Opinions on Sequel Series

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Prof. Tarma Amelia Black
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Opinions on Sequel Series

Postby Prof. Tarma Amelia Black » Thu Oct 08, 2015 10:54 pm

We've all read at least one Sequel Series - Harry Potter. (Well, maybe you haven't read all the Harry Potter books but if you haven't read most of them, why are you here at HOL Hogwarts?)

Things is, do they work? Or are they just an idea on the author's part to cash in on a good thing and keep a series going past the time it is DONE?

What are some series which continue on and are good and the story has a valid continuation and it's over and you wish it would continue?

Which series really needed to stop at book 3 (of a 4-10 part series)?

Why? Why not?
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Leonie Munslow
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Re: Opinions on Sequel Series

Postby Leonie Munslow » Sat Nov 07, 2015 6:17 am

The first series that jumped to mind when I saw this was the Ranger's Apprentice series. I absolutely adore the books, but I really do wish that it had stopped after the tenth or eleventh one. The tenth book was my favourite, and so I wouldn't have minded it being ended there on a good note, but I did appreciate the eleventh book (which was a collection of short stories about the character's lives after the tenth book) all the same. On the other hand, the twelfth book was a bit too far for me, it felt really disconnected to the rest of the series and I just didn't enjoy it as much as the other books. Plus, ending with the cute collection of stories would have been perfectly fine!

Although it's not exactly a typical series, I quite liked the way Dan Brown wrote the Robert Langdon series (Angels & Demons, The Da Vinci Code, The Lost Symbol, Inferno). I didn't read the books in order, but that didn't matter because the books all have independent plots, with the only real links between the books being a few small references by the central main character - Robert Langdon. This series could go on for many more books and I probably wouldn't be disappointed at all. Regardless of the books having stand alone plots, I still want to find out what happens next in Robert Langdon's life - I live for the codes and symbolism that he spends his time decrypting in order to solve his latest mystery.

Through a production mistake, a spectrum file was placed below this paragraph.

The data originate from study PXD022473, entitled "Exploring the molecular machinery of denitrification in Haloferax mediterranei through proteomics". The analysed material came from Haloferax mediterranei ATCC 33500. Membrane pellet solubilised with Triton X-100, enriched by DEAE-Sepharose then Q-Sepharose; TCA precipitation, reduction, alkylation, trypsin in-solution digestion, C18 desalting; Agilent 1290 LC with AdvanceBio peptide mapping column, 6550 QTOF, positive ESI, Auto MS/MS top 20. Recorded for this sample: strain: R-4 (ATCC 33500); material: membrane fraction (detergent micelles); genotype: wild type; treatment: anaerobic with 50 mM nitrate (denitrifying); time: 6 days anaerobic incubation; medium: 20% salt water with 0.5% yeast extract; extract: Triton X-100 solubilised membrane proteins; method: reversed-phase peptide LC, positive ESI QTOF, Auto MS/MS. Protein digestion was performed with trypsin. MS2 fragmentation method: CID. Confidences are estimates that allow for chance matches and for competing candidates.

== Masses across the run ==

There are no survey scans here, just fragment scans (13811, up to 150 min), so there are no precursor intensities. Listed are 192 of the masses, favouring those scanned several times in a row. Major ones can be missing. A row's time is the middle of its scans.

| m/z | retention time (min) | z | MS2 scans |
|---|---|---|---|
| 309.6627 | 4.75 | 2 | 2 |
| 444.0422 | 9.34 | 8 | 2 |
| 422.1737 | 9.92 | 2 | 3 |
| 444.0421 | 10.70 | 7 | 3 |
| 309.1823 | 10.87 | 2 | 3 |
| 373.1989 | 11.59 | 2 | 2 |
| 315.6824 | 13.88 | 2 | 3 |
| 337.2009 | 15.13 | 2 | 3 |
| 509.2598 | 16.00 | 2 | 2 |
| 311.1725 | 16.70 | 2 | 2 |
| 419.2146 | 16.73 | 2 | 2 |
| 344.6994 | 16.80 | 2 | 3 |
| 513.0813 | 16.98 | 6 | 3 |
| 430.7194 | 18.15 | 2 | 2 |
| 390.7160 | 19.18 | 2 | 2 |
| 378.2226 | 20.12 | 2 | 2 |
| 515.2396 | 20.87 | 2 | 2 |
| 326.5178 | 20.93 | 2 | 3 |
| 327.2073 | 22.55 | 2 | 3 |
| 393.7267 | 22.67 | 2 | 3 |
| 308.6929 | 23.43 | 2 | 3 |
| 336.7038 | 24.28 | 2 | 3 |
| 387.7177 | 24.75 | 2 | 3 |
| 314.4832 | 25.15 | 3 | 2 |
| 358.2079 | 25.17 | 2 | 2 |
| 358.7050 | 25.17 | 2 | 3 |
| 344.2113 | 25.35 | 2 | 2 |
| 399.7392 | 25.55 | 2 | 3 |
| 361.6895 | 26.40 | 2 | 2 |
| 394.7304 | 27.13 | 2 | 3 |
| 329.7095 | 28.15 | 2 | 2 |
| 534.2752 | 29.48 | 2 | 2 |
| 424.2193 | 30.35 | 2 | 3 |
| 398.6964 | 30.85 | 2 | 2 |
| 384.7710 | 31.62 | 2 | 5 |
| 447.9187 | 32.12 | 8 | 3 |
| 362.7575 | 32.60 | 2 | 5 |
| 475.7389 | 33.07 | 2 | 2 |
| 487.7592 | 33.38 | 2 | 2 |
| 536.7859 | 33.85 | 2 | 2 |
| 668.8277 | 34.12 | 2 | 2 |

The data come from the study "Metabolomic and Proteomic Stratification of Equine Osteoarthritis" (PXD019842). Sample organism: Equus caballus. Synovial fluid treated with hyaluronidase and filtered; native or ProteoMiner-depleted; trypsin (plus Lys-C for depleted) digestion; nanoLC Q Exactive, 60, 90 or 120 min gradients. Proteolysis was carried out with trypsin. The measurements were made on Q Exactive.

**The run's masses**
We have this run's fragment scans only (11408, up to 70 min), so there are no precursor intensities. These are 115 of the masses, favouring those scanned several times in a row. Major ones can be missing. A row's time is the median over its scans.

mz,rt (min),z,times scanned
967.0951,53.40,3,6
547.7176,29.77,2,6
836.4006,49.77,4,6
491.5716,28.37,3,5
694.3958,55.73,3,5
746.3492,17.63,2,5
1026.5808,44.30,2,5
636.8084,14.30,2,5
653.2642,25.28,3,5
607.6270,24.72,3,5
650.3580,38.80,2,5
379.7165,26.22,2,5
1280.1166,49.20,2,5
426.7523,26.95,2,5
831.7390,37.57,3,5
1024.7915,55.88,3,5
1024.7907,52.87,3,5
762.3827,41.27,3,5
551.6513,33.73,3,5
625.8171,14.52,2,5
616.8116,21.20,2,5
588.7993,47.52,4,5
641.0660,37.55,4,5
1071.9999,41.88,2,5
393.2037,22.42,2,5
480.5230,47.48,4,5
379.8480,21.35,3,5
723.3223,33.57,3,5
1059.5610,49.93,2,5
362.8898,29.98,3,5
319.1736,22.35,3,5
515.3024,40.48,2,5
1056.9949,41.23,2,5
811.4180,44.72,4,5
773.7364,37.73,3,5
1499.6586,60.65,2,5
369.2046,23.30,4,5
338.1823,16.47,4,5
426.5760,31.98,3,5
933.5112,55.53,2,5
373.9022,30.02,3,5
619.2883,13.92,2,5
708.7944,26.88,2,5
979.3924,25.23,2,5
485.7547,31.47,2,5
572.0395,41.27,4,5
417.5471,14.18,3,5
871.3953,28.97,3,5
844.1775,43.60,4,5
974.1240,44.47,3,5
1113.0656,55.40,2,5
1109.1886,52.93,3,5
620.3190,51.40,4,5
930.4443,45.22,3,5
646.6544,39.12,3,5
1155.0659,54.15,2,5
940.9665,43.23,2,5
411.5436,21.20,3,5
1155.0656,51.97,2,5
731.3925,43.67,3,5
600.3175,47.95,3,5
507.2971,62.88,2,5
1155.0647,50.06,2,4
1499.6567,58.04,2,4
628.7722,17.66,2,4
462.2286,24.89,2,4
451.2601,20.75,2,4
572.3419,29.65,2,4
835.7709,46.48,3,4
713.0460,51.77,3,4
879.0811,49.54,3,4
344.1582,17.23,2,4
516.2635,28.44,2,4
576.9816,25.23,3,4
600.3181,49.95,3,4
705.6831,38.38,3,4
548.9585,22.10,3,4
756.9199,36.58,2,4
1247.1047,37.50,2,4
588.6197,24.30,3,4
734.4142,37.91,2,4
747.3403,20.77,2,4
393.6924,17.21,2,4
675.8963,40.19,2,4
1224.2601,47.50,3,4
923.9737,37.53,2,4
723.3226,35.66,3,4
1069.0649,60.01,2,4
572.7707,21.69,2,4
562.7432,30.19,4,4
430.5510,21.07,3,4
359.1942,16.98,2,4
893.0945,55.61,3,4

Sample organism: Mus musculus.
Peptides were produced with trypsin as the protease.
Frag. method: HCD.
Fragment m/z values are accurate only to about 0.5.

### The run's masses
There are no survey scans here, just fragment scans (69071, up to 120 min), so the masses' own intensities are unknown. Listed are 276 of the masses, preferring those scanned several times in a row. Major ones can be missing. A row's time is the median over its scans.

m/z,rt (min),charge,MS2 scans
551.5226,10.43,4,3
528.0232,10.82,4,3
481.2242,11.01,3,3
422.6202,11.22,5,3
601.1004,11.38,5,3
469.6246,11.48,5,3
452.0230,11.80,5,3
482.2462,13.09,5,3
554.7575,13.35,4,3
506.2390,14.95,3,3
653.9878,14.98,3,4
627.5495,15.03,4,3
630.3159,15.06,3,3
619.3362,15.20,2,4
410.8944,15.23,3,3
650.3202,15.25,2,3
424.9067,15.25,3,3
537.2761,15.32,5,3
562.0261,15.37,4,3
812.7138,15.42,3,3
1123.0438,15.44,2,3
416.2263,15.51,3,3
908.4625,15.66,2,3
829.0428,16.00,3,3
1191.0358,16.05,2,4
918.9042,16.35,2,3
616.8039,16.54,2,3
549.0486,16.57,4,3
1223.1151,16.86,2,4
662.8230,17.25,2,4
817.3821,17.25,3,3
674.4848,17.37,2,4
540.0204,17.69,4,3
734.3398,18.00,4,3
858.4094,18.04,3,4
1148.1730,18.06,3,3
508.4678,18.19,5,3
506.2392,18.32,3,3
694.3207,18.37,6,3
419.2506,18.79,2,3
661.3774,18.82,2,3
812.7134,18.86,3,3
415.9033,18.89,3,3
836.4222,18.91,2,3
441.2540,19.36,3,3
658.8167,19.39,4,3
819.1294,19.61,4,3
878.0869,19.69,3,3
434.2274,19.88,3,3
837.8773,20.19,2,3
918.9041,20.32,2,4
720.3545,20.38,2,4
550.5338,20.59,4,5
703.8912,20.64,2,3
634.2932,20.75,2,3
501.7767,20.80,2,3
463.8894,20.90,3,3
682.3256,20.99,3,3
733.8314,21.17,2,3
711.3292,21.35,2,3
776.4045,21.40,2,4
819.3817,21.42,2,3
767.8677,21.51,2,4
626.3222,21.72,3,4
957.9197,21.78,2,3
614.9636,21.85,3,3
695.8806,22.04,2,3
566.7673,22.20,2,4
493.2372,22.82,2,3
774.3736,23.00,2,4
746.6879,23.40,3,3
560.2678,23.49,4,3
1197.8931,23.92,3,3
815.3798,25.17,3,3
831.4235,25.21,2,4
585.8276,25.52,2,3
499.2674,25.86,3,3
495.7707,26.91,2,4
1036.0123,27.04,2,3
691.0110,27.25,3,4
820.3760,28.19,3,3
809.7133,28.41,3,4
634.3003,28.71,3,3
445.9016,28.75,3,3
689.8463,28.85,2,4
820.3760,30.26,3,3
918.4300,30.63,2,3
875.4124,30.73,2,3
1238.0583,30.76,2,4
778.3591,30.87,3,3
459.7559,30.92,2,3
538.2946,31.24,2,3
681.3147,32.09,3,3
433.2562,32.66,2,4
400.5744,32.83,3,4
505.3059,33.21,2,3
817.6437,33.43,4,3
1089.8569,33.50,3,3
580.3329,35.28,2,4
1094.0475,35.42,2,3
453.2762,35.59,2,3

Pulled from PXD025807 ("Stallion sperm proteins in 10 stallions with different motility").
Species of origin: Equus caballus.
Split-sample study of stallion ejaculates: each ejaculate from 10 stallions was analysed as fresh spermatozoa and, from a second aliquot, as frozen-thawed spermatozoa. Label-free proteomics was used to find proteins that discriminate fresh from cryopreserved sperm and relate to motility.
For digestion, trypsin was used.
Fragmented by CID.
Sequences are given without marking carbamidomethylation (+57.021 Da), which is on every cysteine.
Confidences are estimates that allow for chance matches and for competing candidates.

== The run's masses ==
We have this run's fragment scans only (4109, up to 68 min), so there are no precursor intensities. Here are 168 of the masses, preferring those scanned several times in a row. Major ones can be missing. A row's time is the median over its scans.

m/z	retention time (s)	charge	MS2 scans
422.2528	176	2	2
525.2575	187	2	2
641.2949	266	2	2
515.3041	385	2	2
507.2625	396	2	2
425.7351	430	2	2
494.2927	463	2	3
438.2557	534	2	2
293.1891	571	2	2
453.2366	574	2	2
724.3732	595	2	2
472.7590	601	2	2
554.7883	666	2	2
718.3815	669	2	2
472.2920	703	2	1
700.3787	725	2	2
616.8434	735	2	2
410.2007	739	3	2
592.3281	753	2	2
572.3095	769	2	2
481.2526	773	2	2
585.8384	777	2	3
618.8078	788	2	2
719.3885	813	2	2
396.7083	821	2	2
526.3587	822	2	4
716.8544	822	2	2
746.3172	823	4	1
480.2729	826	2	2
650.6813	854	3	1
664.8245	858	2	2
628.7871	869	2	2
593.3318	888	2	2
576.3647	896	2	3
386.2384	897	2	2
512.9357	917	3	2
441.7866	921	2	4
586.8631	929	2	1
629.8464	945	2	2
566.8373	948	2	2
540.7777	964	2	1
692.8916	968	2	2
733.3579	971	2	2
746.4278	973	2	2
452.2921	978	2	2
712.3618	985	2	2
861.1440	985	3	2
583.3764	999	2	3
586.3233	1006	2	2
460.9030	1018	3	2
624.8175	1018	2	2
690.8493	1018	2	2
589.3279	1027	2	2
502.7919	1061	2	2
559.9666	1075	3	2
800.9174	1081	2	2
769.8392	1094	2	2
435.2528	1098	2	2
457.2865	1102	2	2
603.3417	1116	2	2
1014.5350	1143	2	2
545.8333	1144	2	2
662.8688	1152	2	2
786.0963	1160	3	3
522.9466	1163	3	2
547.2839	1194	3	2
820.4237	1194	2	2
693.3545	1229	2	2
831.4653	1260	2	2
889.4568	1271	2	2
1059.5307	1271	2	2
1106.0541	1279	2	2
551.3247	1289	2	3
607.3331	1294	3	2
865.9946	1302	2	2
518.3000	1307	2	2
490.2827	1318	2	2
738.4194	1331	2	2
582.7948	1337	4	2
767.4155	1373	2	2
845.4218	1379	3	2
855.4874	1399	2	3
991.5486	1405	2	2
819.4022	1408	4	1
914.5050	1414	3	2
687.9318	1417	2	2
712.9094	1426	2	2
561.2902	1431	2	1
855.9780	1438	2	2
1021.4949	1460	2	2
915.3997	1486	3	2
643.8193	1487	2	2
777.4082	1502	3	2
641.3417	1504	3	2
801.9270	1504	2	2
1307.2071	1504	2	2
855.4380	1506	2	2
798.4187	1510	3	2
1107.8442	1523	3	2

All in all, I think that most sequels are great, and keep me interested in the storyline, but there are times when the author needs to realise that enough is enough and it's just not going to be as exciting for the reader to keep reading. I also think J.K.Rowling handled this really well :)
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Leonie Hauri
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Re: Opinions on Sequel Series

Postby Leonie Hauri » Sun Nov 08, 2015 6:09 pm

I had to check this out when I saw that someone named Leonie posted here. I don't usually see someone else with that name.

I partially agree with Leonie (it is rather fun to say that and not talk about myself) about the Ranger's Apprentice series. I read that series quite a while ago, so I don't remember it that well, but I do recall that the last book was completely unnecessary and I think the series would have done well without it.

I actually generally like long series because I enjoy seeing my favorite characters go through more adventures. However, sometimes it is overdone. I never really saw much sense in the Sword of Shinara being a series. Each book has a completely new set of characters. The only same thing about the books in the series was that it was set in the same world. There are tons of books about that world, but I think it's sort of pointless. I could have done with reading just the first, main book and been happy with that.